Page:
But there’s also a lot we can learn by examining why that compassion was so hard-won. For instance, we can think about the fact that studies have repeatedly shown that we are more likely to feel empathy for others who we view as part of our racial or social “in-group,” and we can thus make an effort to constantly account for and interrogate these biases in our assessments of others. Research has also shown that making an effort to see people from other racial or cultural groups as individuals and to consider their first-person perspectives can help combat these kinds of reflexive bias, as can being presented with information about individuals that challenges our existing stereotypes. 

And, perhaps most poignantly of all, simply having more personal contact with dissimilar individuals seems to help us to feel more instinctive empathy for them and for others like them. Yet again, no grand psychological mechanisms but simple human connection seems to be the key when it comes to fighting stigma and finding enlightenment, a lesson applicable to addiction as well as to so much else.

Furthermore, while exposure to fictionalized portrayals likely isn’t quite as good as good old fashioned conversation, other research has shown that exposure to live theatre can indeed affect the sociopolitical attitudes of audience members, resulting in them showing measurable increases not only in levels of empathy but in prosocial behaviors like giving money to charity.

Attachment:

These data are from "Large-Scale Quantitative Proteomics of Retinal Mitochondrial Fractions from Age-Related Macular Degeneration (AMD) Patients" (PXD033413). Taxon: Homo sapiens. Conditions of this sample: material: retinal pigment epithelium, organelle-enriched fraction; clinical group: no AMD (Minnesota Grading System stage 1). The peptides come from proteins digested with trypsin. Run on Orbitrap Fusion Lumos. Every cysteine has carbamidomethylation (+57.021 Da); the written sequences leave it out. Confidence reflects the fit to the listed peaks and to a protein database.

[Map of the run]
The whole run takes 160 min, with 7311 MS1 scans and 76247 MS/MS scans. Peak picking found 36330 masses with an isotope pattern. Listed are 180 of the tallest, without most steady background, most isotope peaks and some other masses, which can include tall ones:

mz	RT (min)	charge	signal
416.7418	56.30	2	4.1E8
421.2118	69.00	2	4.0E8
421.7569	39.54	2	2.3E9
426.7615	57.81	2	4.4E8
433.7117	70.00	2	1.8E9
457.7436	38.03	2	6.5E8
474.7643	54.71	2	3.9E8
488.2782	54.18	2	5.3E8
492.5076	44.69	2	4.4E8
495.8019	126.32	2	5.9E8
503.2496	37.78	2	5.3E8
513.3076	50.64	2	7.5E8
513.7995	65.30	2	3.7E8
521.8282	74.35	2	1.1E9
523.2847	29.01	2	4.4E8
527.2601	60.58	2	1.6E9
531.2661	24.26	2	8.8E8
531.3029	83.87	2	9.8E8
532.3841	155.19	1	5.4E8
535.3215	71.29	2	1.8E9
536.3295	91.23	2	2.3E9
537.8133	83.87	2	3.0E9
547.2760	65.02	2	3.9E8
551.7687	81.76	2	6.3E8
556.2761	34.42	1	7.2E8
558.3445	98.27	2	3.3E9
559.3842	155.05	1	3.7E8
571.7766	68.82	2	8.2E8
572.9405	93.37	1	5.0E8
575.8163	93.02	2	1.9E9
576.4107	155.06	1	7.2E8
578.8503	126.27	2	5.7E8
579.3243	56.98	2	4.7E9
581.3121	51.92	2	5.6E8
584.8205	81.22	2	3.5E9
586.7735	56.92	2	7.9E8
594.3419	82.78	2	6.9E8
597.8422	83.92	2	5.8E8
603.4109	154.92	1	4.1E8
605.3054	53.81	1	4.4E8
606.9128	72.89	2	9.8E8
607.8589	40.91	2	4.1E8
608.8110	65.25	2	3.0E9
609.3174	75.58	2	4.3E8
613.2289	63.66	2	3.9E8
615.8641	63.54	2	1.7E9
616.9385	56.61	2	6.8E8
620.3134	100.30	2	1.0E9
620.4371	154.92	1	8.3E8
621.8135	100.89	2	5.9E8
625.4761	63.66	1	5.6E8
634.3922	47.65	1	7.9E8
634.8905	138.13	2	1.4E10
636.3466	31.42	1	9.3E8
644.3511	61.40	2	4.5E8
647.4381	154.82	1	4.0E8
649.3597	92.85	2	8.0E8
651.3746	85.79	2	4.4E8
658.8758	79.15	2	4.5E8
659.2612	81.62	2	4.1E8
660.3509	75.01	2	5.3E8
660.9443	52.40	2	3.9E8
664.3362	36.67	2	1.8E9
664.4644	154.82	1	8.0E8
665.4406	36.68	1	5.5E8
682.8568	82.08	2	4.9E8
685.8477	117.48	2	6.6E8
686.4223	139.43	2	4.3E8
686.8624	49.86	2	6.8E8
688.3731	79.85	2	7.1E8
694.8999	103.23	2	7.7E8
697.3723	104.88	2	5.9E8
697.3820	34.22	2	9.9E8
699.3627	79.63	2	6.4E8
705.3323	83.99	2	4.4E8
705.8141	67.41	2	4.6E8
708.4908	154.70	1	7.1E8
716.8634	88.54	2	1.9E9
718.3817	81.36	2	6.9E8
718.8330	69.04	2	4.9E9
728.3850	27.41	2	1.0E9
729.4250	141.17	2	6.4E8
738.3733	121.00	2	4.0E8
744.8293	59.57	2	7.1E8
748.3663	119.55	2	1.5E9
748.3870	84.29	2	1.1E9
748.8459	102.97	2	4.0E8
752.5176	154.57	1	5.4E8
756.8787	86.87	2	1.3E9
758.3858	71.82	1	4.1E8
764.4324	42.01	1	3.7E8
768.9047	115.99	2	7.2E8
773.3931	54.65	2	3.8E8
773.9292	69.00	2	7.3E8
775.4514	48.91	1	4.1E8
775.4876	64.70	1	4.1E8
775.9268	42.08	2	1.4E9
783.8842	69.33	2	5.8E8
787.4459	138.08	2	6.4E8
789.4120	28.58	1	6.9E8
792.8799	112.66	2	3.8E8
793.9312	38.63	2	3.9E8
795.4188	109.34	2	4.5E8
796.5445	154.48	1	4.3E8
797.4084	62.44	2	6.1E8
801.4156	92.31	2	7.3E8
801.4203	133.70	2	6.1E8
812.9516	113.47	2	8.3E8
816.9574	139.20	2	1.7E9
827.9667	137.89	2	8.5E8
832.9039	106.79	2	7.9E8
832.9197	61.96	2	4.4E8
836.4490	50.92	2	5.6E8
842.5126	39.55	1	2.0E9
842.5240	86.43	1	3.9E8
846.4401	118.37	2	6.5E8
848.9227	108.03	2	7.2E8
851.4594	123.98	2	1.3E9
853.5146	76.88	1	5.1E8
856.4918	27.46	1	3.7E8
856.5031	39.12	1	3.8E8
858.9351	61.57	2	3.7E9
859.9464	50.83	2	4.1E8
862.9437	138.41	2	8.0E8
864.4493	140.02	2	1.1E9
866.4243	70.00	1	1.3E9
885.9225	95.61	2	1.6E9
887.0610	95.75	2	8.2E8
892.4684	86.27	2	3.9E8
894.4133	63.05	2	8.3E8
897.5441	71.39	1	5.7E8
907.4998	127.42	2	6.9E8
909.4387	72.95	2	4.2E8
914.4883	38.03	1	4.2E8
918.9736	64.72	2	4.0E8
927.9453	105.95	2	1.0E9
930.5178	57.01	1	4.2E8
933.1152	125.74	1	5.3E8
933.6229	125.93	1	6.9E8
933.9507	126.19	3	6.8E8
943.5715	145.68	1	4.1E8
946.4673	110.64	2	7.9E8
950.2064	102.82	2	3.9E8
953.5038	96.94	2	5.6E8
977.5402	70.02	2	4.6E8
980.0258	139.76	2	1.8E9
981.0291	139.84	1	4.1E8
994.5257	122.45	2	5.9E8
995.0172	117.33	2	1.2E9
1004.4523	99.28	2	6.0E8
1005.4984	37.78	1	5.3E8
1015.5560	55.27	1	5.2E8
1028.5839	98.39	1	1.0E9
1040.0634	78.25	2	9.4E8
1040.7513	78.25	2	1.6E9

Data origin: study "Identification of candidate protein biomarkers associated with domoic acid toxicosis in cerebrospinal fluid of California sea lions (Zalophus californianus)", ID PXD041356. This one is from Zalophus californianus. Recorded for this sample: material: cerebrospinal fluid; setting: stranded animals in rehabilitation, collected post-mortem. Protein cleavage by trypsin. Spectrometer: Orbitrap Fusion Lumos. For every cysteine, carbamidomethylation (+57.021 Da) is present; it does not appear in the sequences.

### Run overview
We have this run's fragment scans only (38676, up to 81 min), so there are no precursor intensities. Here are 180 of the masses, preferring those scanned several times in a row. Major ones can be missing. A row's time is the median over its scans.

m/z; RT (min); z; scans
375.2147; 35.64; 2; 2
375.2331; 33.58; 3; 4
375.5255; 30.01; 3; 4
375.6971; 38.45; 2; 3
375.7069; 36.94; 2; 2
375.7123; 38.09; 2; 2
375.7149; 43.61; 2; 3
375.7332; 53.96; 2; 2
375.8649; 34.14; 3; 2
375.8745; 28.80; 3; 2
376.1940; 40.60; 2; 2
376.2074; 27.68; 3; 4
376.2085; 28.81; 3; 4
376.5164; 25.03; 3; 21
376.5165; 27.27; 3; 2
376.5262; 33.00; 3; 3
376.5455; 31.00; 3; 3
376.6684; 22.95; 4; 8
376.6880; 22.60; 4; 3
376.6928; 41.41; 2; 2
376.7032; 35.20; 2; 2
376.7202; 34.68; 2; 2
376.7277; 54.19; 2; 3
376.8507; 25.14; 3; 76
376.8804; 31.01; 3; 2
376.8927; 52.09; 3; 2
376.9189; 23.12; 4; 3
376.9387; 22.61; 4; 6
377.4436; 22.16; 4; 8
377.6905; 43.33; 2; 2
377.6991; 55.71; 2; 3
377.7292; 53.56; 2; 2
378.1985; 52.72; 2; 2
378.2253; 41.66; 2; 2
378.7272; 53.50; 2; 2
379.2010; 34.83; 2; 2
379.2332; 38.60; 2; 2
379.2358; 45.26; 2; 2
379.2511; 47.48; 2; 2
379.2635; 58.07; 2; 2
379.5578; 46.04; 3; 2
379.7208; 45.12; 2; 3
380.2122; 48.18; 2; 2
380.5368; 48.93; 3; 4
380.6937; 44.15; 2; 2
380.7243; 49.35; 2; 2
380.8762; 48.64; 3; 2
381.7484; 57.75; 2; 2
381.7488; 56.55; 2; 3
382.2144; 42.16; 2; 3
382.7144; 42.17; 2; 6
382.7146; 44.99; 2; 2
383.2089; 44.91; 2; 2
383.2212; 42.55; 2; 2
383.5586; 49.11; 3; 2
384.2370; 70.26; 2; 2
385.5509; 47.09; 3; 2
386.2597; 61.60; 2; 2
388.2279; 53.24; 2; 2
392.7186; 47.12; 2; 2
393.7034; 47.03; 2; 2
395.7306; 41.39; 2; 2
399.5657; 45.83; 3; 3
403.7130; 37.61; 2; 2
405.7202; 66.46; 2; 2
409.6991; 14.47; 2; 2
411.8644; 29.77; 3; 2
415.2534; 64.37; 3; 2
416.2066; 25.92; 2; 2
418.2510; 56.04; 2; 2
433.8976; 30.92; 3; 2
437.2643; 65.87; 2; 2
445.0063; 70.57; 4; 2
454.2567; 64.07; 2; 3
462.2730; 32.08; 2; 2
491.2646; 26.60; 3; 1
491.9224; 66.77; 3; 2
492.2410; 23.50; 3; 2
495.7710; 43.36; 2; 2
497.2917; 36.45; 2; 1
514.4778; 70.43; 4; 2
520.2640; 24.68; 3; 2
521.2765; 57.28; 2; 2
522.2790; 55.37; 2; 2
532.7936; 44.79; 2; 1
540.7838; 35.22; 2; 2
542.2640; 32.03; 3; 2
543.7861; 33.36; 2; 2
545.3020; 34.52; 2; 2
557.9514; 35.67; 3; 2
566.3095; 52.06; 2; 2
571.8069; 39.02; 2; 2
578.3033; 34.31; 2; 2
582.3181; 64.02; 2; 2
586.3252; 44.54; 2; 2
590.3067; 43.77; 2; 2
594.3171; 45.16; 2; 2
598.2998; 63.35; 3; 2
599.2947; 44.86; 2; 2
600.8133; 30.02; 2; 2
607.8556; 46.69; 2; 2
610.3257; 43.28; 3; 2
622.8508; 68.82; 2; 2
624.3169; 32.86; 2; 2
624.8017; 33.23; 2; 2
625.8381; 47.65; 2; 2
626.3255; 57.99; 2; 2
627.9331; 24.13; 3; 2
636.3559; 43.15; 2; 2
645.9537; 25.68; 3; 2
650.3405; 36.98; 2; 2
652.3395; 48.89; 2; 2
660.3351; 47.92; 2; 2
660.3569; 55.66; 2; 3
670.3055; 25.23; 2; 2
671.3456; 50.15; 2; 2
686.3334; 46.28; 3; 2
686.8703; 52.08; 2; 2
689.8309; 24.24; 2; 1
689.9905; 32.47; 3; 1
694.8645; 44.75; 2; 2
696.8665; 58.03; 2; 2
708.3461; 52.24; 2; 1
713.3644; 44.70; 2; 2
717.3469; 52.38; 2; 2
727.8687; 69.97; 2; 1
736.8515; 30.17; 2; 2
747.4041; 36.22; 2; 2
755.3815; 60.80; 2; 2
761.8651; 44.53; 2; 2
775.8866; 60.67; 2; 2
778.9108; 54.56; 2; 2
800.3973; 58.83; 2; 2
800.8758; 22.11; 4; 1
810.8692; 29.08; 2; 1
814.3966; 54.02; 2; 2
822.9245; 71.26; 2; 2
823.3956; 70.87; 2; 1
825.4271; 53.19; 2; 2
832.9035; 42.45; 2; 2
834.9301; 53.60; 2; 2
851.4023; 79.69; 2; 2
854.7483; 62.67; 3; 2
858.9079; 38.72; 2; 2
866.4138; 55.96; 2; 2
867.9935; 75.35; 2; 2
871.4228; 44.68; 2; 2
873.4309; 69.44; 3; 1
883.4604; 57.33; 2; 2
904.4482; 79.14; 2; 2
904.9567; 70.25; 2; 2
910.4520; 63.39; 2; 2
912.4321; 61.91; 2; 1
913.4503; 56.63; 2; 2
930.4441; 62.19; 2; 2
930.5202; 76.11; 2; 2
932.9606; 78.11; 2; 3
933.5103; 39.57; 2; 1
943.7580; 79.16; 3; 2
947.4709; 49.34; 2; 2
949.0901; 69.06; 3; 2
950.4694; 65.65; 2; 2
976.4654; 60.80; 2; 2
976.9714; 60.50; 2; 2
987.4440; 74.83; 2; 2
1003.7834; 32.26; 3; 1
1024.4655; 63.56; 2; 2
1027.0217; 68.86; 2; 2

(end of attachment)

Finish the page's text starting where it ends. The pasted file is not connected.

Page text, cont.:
Hopefully, New City Players’ efforts to connect the issues explored in Water By The Spoonful to the experiences of diverse real-life people through our forums, talkbacks, and blog posts will only enhance this empathy-inducing effect.  

Human connection is also one of the key facets of Reco Intensive’s addiction treatment program, which includes a wide variety of types of therapeutic programming led by empathetic staff members. Our extensive group programming and active alumni program, as well as our unique adventure therapy program, all encourage our clients to bond with and to form lasting relationships for one another, rebuilding their capacity for engagement, enjoyment, and security. 

To learn more about how you or someone you love can get back on the road to a healthy recovery and brighter future with the help or Reco Intensive, feel free to fill out our contact form here or to call us anytime at 844.955.3042.